Maintaining Aircraft Control
Once the crewmembers recognize the situation, they commit to controlling the aircraft by using and trusting flight instruments. Attempting to search outside the flight deck for visual confirmation can result in spatial disorientation and complete loss of control. The crew must rely on instruments and depend on crew coordination to facilitate that transition. The pilot or flight crew must abandon their efforts to establish visual references and fly the aircraft by their flight instruments.
The most important concern, along with maintaining aircraft control, is to initiate a climb immediately. An immediate climb provides a greater separation from natural and manmade obstacles, as well as improve radar reception of the aircraft by ATC. An immediate climb should be appropriate for the current conditions, environment, and known or perceived obstacles. Listed below are procedures that can assist in maintaining aircraft control after encountering IIMC with the most critical action being to immediately announce IIMC and begin a substantial climb while procedures are being performed. These procedures are performed nearly simultaneously:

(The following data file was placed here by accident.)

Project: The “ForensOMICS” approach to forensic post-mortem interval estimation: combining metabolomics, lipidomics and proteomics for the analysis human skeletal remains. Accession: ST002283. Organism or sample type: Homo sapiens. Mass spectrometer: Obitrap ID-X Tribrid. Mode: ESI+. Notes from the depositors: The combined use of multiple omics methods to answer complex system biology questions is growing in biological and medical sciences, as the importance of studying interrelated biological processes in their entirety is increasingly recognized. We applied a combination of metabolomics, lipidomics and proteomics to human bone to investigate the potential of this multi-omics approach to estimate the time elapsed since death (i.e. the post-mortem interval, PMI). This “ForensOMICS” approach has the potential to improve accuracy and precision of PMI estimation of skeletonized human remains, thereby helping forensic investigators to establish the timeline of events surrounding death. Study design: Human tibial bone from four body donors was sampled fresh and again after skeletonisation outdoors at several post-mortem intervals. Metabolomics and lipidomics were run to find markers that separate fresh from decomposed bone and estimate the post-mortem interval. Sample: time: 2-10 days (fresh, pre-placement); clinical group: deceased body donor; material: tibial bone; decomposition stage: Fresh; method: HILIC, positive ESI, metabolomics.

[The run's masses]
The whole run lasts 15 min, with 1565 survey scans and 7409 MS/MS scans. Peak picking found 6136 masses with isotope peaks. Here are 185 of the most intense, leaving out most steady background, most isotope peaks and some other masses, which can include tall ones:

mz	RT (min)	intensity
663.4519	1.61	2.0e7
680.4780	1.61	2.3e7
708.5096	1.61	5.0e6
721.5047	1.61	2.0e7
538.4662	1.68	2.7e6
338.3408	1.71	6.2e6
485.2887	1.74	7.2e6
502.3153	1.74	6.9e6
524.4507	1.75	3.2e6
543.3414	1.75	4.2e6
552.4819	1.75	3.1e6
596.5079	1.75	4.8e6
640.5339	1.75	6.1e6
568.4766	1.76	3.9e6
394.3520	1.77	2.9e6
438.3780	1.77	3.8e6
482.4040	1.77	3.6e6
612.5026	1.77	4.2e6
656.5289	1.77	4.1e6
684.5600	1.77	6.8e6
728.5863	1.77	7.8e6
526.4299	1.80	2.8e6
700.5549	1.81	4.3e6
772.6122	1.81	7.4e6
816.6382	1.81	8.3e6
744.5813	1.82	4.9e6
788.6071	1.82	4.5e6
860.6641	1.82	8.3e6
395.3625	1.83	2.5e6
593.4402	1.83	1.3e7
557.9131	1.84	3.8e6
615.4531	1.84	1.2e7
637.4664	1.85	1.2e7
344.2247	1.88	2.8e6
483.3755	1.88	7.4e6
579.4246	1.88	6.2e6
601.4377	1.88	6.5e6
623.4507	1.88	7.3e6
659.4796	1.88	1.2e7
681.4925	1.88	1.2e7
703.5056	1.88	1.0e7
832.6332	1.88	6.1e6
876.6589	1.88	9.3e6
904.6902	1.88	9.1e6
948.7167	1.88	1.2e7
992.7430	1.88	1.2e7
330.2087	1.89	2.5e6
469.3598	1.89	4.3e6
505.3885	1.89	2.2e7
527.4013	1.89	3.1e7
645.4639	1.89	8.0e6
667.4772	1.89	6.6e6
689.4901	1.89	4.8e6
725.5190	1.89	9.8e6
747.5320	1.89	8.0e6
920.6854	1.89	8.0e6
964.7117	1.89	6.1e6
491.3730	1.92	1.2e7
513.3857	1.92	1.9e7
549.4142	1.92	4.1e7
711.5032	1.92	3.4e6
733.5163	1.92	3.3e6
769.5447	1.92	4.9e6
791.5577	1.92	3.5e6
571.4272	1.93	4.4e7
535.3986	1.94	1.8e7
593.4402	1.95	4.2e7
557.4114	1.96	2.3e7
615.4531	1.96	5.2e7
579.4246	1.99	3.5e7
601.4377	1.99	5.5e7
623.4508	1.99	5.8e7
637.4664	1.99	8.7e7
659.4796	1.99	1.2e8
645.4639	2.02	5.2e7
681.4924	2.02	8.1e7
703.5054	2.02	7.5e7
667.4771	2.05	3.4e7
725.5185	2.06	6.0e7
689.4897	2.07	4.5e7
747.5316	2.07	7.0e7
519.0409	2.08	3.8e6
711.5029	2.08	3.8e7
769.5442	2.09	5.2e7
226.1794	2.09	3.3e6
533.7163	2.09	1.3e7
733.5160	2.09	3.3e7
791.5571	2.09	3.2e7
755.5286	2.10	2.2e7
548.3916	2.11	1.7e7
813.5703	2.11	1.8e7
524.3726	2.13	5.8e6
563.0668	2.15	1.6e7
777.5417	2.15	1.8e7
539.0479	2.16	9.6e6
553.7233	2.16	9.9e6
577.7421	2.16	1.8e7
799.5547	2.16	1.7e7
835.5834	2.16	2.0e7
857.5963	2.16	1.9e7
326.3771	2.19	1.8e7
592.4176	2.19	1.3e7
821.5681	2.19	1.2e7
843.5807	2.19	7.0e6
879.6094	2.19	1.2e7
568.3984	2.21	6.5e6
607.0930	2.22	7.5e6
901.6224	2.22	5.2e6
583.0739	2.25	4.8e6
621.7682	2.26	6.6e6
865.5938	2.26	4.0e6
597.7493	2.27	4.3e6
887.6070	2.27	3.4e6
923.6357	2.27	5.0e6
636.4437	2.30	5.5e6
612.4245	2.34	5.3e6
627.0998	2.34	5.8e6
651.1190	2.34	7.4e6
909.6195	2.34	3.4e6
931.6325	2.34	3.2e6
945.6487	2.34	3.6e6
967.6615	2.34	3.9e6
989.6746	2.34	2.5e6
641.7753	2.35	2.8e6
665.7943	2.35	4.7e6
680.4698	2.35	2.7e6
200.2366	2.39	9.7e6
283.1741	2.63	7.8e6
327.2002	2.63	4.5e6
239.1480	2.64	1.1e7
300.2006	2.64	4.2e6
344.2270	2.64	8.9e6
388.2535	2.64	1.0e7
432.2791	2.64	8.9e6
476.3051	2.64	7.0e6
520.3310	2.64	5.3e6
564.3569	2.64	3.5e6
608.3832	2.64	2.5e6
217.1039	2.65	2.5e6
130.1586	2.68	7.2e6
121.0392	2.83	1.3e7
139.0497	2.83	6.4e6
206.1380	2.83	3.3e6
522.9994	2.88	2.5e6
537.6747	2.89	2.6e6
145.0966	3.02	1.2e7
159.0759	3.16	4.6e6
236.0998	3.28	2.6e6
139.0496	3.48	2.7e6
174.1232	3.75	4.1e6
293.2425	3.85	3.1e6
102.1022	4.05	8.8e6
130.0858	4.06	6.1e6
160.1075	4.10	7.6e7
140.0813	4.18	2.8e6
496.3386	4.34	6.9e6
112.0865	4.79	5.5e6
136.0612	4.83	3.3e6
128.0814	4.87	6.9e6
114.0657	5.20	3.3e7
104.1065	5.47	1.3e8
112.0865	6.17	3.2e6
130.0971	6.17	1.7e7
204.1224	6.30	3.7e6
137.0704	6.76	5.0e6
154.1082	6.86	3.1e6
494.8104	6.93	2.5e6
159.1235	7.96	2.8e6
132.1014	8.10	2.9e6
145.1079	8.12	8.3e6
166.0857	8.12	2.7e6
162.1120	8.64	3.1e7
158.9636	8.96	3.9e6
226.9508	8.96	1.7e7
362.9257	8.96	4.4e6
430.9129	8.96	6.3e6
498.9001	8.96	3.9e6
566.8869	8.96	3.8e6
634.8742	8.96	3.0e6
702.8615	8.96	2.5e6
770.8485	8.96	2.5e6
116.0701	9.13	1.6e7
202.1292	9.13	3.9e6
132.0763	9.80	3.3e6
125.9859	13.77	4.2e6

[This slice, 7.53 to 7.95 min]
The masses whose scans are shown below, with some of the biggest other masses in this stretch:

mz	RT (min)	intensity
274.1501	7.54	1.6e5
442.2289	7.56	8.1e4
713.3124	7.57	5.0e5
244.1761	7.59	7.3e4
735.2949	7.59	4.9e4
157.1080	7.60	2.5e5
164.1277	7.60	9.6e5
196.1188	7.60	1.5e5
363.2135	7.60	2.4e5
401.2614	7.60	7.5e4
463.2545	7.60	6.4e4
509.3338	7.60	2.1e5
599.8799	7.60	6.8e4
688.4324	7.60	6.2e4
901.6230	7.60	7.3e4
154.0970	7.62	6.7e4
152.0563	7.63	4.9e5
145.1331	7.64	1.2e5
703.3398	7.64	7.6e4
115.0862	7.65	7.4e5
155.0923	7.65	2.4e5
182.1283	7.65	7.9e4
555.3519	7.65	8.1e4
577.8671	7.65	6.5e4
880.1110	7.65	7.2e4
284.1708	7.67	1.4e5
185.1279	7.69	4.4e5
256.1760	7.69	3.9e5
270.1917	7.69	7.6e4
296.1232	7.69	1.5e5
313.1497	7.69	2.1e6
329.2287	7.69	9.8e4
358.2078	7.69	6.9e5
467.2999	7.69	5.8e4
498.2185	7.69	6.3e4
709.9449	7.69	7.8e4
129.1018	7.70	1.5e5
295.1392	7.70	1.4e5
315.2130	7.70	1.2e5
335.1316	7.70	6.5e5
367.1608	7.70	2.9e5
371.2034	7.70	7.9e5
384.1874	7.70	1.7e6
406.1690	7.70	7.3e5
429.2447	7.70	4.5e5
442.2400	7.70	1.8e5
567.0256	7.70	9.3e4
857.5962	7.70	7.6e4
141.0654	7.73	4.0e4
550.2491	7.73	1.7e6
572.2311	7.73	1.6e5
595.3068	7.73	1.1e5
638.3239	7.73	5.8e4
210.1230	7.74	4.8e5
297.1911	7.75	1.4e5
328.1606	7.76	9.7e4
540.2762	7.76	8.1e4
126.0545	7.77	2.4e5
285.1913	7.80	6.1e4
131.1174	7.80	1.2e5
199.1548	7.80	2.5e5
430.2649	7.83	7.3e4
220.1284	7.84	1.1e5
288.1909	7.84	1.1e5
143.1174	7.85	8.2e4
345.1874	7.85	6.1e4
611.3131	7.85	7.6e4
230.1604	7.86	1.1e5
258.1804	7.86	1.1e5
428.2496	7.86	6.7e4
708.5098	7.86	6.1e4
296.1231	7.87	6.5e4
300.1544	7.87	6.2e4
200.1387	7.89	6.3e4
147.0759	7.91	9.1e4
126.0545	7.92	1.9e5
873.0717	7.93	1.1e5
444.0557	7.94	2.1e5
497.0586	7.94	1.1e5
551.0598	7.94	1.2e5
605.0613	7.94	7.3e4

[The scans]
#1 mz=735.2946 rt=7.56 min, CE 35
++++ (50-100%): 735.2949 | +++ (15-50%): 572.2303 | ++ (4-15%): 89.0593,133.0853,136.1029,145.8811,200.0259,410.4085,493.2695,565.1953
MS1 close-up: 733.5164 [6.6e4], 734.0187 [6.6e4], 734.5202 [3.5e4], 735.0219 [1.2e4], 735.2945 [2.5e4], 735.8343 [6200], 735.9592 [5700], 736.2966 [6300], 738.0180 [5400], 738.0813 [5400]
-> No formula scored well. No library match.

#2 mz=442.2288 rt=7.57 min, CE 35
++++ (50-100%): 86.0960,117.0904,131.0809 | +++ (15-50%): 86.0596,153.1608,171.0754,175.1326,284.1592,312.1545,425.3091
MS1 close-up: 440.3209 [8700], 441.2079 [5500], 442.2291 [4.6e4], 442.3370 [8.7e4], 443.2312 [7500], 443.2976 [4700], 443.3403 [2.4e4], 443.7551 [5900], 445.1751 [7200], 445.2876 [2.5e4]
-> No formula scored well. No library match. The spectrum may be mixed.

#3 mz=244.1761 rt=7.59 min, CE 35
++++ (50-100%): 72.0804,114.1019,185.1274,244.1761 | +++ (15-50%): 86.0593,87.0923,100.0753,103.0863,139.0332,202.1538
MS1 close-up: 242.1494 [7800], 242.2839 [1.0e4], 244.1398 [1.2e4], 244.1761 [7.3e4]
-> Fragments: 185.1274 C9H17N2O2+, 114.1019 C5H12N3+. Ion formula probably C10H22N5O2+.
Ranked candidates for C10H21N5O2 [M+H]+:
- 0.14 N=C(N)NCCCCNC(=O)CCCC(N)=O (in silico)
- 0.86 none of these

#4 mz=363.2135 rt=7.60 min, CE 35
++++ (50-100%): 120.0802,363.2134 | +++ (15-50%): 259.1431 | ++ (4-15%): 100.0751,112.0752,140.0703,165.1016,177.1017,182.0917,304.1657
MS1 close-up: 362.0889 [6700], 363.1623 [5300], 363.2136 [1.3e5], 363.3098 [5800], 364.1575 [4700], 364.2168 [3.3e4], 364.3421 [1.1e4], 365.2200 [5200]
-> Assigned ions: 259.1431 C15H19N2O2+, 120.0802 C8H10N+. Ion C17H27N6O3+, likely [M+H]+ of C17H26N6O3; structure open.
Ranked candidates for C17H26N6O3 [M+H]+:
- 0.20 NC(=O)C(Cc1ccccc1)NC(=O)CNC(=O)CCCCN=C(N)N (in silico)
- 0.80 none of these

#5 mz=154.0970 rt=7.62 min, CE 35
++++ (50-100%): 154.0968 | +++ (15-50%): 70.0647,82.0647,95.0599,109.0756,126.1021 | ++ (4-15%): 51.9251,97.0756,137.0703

- Attitude—level wings on the attitude indicator.
- Heading—maintain heading; turn only to avoid known obstacles.
- Power—adjust power as necessary for desired climb rate.
- Airspeed—adjust airspeed as necessary. Complete the IIMC recovery according to local and published regulations and policies.
In situations where the pilot encounters IIMC while conducting an instrument maneuver, the best remedy is immediate execution of the published missed approach.
The pilot must trust the flight instruments concerning the aircraft’s attitude regardless of intuition or visual interpretation. The vestibular sense (motion sensing by the inner ear) can confuse the pilot. Because of inertia, sensory areas of the inner ear cannot detect slight changes in aircraft attitude nor can they accurately sense attitude changes that occur at a uniform rate over time. Conversely, false sensations often push the pilot to believe that the attitude of the aircraft has changed when in fact it has not, resulting in spatial disorientation.
ATC Requirements During an In-Flight Emergency
ATC personnel can help pilots during in-flight emergency situations. Pilots should understand the services provided by ATC and the resources and options available. These services enable pilots to focus on aircraft control and help them make better decisions in a time of stress.
During emergency situations, pilots should provide as much information as possible to ATC. ATC uses the information to determine what kind of assistance it can provide with available assets and capabilities. Information requirements vary depending on the existing situation. ATC requires at a minimum, the following information for in-flight emergencies: